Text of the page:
In a Q&A with Kevin Roose about Uber’s clash with City Hall, Mohrer completely flubbed his chance to make a pitch for congestion pricing or Donald Shoup-inspired curbside parking reform as the alternative to a cap on new for-hire vehicles.

If it’s not limiting new Ubers on the road, what should New York be doing about congestion?

Well, first of all, the mayor’s never cared about congestion before. It’s kind of a new thing for him. But if I were mayor and congestion was my top priority, I would think about: why are 2.7 million people coming into the city every day in their own car? What is behind that? And what are the real reasons for congestion? We’re all ordering on Amazon, and UPS and FedEx trucks are double-parked during the day? I love Amazon, I’m not suggesting we shouldn’t have it. But maybe it’s impacting congestion. Or bike lanes, which I love! But that’s one less lane of traffic.

Bike lane scapegoating from a company whose professed intent is to upend private car ownership. Another ingenious PR moment for Uber, whose NYC customer base must include many thousands of people who also make trips by bike.

Blaming a safety improvement like bike lanes for congestion is emblematic of the farcical public debate about Uber in New York right now. Rethinking the for-hire vehicle industry should be an opportunity to put big ideas on the table. But instead of talking about what we want from our streets and transportation system, we’re having a big shouting match about what’s responsible for traffic and congestion.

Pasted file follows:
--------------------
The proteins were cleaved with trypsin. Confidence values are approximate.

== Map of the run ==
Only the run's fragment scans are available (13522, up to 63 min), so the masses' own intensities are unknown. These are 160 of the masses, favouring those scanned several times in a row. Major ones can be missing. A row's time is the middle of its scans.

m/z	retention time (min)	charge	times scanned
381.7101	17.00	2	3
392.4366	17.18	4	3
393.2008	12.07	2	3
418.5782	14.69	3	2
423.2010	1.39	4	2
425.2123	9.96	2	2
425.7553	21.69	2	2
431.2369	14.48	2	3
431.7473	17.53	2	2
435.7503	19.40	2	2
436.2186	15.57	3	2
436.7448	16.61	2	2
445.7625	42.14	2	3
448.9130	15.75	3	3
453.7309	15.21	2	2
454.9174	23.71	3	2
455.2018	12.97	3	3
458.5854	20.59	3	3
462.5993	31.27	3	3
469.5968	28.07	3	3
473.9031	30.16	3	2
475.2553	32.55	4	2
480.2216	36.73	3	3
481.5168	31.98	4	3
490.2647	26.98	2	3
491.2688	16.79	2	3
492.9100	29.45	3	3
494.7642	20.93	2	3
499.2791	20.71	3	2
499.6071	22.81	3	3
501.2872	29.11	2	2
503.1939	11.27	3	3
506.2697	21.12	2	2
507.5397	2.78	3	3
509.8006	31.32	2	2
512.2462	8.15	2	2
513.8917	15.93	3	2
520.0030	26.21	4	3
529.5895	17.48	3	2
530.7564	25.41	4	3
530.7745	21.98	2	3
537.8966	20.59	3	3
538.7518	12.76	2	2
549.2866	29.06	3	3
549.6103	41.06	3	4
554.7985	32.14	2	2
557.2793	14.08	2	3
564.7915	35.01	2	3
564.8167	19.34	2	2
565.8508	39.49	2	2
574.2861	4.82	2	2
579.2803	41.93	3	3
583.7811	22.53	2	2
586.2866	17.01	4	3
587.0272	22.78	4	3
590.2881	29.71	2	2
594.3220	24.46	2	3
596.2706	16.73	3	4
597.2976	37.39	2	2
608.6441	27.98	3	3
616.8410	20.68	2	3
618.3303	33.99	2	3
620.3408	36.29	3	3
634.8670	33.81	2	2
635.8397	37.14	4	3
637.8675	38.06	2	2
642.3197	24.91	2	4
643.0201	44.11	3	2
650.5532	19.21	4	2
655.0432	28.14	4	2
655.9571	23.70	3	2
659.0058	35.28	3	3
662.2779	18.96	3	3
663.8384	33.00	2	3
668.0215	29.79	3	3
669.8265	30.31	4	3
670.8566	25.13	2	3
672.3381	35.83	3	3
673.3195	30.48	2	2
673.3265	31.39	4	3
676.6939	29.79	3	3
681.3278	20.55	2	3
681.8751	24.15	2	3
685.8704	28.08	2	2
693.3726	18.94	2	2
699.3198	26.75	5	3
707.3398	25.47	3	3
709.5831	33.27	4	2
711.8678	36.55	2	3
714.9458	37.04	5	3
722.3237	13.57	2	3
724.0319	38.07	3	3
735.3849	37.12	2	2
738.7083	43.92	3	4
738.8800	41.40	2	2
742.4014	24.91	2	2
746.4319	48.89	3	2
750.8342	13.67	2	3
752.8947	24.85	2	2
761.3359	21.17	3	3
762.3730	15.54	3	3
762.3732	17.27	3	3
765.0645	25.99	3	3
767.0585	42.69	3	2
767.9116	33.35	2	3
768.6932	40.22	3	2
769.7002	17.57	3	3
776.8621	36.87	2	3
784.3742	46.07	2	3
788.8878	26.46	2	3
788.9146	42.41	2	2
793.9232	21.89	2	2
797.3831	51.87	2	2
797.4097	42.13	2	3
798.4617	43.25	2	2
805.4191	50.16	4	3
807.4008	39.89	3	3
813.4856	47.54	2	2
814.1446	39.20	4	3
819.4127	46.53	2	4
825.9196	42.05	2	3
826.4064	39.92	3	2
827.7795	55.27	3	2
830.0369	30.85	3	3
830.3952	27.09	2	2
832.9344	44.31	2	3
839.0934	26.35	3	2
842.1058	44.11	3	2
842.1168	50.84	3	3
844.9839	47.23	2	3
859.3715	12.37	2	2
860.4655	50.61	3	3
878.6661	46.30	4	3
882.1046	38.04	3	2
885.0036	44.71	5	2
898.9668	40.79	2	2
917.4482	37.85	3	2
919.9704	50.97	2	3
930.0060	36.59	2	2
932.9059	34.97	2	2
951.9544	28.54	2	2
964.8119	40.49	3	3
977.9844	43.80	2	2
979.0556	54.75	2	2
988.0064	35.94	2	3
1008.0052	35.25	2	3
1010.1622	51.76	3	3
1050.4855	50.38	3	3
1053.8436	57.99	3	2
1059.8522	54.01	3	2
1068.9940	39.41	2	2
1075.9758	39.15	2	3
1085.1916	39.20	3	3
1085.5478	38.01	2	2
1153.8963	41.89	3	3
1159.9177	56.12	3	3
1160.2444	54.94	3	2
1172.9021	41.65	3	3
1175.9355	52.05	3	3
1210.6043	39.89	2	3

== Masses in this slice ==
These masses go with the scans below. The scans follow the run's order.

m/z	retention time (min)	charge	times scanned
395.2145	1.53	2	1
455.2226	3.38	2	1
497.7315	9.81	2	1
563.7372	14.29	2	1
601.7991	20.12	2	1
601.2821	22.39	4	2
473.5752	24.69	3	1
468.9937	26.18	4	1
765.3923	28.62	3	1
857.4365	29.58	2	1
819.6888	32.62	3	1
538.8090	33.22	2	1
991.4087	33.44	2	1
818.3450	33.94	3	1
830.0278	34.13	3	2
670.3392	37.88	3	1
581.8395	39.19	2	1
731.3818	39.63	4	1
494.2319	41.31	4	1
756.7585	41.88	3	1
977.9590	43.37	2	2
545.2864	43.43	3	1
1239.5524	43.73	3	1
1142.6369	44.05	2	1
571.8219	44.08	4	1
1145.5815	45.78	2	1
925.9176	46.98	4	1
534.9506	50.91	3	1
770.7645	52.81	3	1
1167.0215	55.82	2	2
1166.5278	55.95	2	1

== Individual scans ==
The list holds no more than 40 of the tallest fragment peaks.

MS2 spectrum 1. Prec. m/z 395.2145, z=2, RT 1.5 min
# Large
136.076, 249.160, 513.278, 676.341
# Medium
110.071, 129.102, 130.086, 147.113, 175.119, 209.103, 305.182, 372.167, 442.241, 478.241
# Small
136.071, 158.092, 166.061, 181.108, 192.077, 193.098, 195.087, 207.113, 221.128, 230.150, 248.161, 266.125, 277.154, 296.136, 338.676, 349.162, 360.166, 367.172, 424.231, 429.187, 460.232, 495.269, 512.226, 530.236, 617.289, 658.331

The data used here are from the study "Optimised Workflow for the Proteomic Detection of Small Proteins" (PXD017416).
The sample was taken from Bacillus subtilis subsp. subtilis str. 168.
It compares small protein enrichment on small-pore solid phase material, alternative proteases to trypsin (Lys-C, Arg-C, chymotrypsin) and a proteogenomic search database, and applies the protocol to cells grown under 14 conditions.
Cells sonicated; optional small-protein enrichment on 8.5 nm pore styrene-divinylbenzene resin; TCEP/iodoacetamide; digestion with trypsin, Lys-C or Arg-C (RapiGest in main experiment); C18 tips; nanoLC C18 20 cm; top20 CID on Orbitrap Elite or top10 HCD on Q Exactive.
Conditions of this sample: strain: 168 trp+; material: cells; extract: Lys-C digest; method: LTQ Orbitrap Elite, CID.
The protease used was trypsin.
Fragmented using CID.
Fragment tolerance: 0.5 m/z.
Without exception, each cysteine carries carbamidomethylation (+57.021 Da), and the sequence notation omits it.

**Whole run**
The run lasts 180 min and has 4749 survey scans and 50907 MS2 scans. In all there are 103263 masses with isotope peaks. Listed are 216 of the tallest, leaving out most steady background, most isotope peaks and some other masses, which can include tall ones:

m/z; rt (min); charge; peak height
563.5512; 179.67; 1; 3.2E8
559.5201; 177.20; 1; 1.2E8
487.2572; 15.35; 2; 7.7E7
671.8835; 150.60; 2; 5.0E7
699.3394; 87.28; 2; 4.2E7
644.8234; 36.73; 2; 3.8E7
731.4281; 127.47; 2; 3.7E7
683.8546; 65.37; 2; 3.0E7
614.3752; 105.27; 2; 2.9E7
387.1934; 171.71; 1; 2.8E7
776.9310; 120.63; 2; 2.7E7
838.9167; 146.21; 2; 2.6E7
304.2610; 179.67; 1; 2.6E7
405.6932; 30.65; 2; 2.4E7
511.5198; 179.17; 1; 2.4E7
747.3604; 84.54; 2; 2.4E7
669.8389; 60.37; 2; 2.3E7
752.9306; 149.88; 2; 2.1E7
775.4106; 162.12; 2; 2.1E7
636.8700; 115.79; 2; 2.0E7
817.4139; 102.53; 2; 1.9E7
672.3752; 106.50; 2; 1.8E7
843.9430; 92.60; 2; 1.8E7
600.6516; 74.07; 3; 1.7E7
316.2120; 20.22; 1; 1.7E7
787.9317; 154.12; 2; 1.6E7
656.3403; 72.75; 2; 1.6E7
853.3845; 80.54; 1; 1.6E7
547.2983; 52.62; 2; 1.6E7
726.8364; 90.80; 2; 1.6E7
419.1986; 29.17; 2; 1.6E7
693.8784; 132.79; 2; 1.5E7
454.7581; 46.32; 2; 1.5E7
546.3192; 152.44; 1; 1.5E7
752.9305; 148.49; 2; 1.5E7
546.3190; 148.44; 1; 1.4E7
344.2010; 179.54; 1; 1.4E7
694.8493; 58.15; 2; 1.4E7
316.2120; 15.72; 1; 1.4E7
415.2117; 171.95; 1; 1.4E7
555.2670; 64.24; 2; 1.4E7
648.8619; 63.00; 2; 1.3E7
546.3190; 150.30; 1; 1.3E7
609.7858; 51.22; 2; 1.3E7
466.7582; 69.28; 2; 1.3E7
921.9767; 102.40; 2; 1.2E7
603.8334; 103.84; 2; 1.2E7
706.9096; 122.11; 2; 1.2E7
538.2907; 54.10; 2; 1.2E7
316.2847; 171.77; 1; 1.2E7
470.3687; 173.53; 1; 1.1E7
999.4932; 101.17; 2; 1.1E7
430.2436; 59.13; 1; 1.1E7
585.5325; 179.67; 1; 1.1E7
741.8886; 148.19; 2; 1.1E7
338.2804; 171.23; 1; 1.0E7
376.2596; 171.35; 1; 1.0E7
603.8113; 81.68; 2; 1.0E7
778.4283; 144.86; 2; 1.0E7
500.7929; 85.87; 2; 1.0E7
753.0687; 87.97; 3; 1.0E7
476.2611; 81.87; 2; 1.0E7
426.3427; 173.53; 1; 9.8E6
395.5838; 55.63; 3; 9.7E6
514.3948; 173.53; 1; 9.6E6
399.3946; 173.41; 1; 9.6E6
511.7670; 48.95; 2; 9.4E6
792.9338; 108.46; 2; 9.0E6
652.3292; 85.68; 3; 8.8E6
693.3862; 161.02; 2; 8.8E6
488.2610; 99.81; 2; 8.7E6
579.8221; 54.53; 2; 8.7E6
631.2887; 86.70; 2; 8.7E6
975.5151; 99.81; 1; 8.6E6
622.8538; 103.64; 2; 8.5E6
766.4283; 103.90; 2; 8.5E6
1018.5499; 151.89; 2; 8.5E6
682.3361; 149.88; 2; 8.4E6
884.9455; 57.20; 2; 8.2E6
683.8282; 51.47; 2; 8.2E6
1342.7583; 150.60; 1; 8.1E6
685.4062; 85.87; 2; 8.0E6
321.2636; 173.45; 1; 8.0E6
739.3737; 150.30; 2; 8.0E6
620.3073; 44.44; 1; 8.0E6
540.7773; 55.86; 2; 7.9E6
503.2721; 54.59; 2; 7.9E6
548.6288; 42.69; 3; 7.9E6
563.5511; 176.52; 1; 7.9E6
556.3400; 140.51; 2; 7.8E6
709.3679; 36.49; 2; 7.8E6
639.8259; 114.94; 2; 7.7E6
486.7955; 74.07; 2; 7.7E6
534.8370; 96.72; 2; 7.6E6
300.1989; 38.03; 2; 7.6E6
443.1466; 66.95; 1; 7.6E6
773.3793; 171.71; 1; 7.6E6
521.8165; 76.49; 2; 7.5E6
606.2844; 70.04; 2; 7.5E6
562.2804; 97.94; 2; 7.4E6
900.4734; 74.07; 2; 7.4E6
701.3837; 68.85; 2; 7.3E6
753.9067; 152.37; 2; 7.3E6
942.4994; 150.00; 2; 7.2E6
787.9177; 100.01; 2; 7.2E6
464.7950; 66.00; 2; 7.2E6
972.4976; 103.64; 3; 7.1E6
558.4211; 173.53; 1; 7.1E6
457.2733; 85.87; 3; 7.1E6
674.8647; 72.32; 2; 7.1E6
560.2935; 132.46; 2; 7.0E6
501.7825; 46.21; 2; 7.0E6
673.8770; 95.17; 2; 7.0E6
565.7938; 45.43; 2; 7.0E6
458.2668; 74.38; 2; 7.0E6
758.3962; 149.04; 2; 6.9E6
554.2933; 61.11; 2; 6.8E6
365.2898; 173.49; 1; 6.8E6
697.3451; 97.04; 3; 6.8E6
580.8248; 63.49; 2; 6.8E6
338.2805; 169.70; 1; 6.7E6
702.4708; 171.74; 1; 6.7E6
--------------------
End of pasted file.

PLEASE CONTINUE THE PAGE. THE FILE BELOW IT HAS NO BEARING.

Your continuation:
City Hall, Uber, and even Streetsblog have played into this framing of the problem. I think we can do better, and tomorrow I’ll post some thoughts about how to reframe the discussion.

In the meantime, I’m downloading Lyft.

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NYC’s Taxi Regulations Are Obsolete. How Should They Change?

The de Blasio administration’s proposed slowdown in new for-hire vehicle licenses for a one-year study period could be the opening move in a major rewrite of the rules governing the city’s taxi and livery industry. The current system is an anachronism, and a big overhaul could harmonize the city’s growing array of medallion taxis, green cabs, and Uber-type services in a way that lessens the need for private car ownership without contributing to congestion in the city core. But what, exactly, would that system look like?

Green, yellow, black? Does it matter? And do they reduce congestion or make it worse? Photo: Johannes Ortner/Flickr

How should yellow taxis, green cabs, and black cars be regulated to lessen dependence on private cars without making Manhattan congestion worse? Photo: Johannes Ortner/Flickr